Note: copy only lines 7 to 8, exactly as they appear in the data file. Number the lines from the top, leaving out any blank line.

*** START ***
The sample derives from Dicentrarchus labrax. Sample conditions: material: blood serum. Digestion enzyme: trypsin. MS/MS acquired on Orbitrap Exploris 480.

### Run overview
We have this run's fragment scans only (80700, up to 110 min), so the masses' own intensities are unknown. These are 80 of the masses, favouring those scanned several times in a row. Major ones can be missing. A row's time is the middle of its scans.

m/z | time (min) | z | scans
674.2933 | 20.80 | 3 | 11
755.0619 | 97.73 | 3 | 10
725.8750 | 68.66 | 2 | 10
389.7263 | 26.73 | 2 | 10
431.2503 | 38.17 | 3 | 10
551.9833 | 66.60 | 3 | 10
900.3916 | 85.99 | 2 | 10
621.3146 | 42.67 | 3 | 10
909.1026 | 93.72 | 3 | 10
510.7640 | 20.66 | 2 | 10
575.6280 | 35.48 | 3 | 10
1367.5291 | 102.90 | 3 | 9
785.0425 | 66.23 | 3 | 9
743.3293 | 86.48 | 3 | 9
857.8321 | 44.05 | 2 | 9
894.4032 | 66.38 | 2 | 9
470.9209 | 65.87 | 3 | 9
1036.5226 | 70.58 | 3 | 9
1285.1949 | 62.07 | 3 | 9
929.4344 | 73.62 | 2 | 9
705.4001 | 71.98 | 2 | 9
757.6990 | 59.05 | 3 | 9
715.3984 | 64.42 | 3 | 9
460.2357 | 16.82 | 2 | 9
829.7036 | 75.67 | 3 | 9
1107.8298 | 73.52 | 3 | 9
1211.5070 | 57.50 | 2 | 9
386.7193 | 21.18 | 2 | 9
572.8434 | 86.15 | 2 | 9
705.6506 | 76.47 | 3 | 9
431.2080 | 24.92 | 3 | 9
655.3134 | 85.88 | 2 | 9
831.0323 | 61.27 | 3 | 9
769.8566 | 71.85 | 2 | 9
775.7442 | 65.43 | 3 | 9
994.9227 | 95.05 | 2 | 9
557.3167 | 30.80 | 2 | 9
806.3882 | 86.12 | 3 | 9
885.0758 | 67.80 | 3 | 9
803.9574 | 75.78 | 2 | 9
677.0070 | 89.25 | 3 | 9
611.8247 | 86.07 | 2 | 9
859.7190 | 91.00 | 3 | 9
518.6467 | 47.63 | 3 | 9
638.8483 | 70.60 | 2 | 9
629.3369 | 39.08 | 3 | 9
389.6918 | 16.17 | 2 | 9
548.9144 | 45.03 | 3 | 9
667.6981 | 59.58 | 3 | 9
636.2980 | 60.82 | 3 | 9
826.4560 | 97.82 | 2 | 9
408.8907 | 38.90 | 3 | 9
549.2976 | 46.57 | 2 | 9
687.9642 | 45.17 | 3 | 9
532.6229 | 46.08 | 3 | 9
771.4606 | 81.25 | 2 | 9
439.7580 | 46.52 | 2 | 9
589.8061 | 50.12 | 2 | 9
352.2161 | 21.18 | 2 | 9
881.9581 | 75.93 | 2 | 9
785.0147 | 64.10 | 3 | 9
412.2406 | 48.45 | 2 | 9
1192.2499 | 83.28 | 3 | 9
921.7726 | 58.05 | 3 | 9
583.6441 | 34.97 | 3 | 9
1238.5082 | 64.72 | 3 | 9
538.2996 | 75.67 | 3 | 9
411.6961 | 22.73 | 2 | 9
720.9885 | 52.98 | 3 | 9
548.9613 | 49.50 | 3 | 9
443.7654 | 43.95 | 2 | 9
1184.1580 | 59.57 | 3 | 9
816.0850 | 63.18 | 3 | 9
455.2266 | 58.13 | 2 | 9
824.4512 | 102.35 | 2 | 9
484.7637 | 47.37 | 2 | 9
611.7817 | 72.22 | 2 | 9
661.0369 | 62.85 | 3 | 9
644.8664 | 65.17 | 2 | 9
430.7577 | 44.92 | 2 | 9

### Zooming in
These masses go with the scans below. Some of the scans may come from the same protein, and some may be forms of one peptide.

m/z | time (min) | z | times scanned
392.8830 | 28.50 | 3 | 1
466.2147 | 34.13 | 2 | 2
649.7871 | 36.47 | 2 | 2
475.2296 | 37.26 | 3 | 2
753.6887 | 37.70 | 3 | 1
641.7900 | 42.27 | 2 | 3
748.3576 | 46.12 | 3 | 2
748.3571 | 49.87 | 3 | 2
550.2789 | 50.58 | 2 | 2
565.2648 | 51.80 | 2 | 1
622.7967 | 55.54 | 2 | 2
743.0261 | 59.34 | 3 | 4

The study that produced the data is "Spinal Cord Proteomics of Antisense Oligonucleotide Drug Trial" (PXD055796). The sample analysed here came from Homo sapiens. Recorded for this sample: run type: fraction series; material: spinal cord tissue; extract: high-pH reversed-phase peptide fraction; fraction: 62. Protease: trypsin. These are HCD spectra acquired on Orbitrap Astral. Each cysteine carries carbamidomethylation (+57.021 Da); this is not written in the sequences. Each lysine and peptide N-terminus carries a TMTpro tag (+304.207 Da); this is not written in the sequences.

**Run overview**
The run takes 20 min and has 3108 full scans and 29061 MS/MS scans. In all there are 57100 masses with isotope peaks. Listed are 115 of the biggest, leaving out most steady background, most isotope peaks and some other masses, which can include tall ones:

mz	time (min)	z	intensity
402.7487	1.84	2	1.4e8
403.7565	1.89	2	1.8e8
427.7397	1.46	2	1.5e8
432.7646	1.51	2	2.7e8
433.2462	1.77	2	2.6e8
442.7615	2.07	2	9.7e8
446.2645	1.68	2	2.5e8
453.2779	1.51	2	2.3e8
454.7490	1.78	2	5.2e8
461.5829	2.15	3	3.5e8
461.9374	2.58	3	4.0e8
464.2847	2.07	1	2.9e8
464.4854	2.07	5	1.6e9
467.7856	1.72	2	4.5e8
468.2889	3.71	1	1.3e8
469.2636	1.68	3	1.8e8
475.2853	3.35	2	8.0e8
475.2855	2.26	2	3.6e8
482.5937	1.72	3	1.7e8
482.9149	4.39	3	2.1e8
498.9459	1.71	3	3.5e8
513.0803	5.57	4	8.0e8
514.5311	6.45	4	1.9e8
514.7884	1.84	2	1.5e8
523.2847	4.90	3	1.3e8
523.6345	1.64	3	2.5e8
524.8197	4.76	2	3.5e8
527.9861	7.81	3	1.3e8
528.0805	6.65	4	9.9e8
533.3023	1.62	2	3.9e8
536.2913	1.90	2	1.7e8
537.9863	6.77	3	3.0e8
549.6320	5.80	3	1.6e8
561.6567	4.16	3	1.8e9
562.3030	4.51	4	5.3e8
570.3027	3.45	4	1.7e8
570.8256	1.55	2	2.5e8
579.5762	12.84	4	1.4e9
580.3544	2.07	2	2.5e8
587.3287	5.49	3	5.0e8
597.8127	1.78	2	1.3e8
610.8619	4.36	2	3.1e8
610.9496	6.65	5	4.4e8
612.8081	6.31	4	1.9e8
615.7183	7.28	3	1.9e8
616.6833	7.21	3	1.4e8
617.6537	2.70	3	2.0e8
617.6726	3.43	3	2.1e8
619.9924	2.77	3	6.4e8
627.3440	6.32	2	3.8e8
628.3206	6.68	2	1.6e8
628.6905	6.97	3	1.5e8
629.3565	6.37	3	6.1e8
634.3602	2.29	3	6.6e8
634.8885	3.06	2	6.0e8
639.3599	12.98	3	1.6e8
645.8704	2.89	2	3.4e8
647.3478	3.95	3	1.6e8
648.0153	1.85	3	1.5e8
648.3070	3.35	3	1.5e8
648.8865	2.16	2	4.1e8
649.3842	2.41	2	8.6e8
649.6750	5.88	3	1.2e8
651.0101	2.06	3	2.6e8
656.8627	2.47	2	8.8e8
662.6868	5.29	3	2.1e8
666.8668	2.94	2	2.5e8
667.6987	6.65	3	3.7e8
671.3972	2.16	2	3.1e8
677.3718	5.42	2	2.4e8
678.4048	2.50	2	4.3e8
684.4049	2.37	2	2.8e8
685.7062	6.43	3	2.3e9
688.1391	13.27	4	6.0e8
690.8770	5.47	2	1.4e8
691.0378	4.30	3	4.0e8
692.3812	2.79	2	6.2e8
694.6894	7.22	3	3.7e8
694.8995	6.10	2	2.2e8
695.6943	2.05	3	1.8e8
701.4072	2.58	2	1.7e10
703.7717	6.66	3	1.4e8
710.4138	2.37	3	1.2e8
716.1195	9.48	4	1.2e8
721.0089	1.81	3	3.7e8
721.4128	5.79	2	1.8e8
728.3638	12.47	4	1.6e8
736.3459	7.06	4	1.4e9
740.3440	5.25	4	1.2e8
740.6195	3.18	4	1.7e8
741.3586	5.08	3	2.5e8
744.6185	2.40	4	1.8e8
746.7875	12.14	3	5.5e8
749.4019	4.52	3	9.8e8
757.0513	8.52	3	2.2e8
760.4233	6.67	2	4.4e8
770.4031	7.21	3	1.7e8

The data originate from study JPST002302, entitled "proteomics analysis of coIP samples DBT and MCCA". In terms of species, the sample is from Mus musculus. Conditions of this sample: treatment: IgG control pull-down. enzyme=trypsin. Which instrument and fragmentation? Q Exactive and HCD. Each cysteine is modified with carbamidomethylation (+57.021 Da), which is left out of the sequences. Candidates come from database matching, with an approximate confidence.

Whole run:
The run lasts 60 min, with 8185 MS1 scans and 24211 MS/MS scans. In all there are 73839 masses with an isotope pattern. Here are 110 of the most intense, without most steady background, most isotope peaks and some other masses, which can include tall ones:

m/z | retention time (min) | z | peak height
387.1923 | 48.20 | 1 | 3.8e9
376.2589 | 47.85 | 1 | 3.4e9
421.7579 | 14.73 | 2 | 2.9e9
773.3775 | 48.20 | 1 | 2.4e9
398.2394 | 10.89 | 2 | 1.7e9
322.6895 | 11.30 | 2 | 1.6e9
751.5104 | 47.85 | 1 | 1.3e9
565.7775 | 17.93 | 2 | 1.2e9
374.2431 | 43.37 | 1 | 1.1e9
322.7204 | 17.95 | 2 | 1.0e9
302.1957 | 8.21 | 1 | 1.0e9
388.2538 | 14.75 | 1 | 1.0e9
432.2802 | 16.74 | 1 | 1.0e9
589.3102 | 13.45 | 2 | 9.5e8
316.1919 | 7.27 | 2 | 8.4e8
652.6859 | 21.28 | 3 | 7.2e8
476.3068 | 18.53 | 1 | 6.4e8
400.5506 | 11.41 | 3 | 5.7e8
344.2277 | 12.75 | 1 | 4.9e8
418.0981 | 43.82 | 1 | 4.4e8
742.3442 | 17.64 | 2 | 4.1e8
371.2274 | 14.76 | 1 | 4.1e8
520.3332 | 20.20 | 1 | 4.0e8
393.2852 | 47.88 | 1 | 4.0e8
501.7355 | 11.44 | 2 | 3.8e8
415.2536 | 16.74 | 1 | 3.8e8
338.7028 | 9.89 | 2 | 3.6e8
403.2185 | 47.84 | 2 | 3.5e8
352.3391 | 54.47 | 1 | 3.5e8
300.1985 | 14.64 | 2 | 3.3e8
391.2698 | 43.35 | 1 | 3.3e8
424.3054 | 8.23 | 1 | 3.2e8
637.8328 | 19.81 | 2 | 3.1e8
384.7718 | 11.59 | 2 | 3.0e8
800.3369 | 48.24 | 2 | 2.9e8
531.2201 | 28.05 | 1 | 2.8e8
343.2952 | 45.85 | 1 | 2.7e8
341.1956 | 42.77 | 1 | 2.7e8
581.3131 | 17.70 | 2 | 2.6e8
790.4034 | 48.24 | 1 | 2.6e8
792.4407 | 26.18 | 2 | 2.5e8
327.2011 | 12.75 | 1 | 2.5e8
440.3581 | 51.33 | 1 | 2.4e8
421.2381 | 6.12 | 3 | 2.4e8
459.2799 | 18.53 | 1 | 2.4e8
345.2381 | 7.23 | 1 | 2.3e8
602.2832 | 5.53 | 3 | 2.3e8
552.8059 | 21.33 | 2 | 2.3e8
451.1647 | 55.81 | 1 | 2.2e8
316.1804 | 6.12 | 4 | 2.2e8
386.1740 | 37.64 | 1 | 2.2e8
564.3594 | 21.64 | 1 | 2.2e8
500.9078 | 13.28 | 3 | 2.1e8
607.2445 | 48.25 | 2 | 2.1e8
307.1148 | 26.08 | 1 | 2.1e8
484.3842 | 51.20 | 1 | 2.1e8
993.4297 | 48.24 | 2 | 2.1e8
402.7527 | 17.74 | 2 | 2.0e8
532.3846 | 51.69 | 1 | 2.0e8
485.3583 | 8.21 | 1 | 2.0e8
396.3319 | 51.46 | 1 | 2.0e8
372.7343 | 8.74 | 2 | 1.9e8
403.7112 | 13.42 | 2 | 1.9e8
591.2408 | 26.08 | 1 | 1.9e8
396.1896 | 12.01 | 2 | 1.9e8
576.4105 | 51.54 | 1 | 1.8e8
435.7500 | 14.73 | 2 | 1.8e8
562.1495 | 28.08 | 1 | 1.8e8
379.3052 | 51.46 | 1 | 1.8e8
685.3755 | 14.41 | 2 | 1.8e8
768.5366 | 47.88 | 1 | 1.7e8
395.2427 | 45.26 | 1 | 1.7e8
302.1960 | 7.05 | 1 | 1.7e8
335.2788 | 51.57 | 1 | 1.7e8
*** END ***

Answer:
725.8750 | 68.66 | 2 | 10
389.7263 | 26.73 | 2 | 10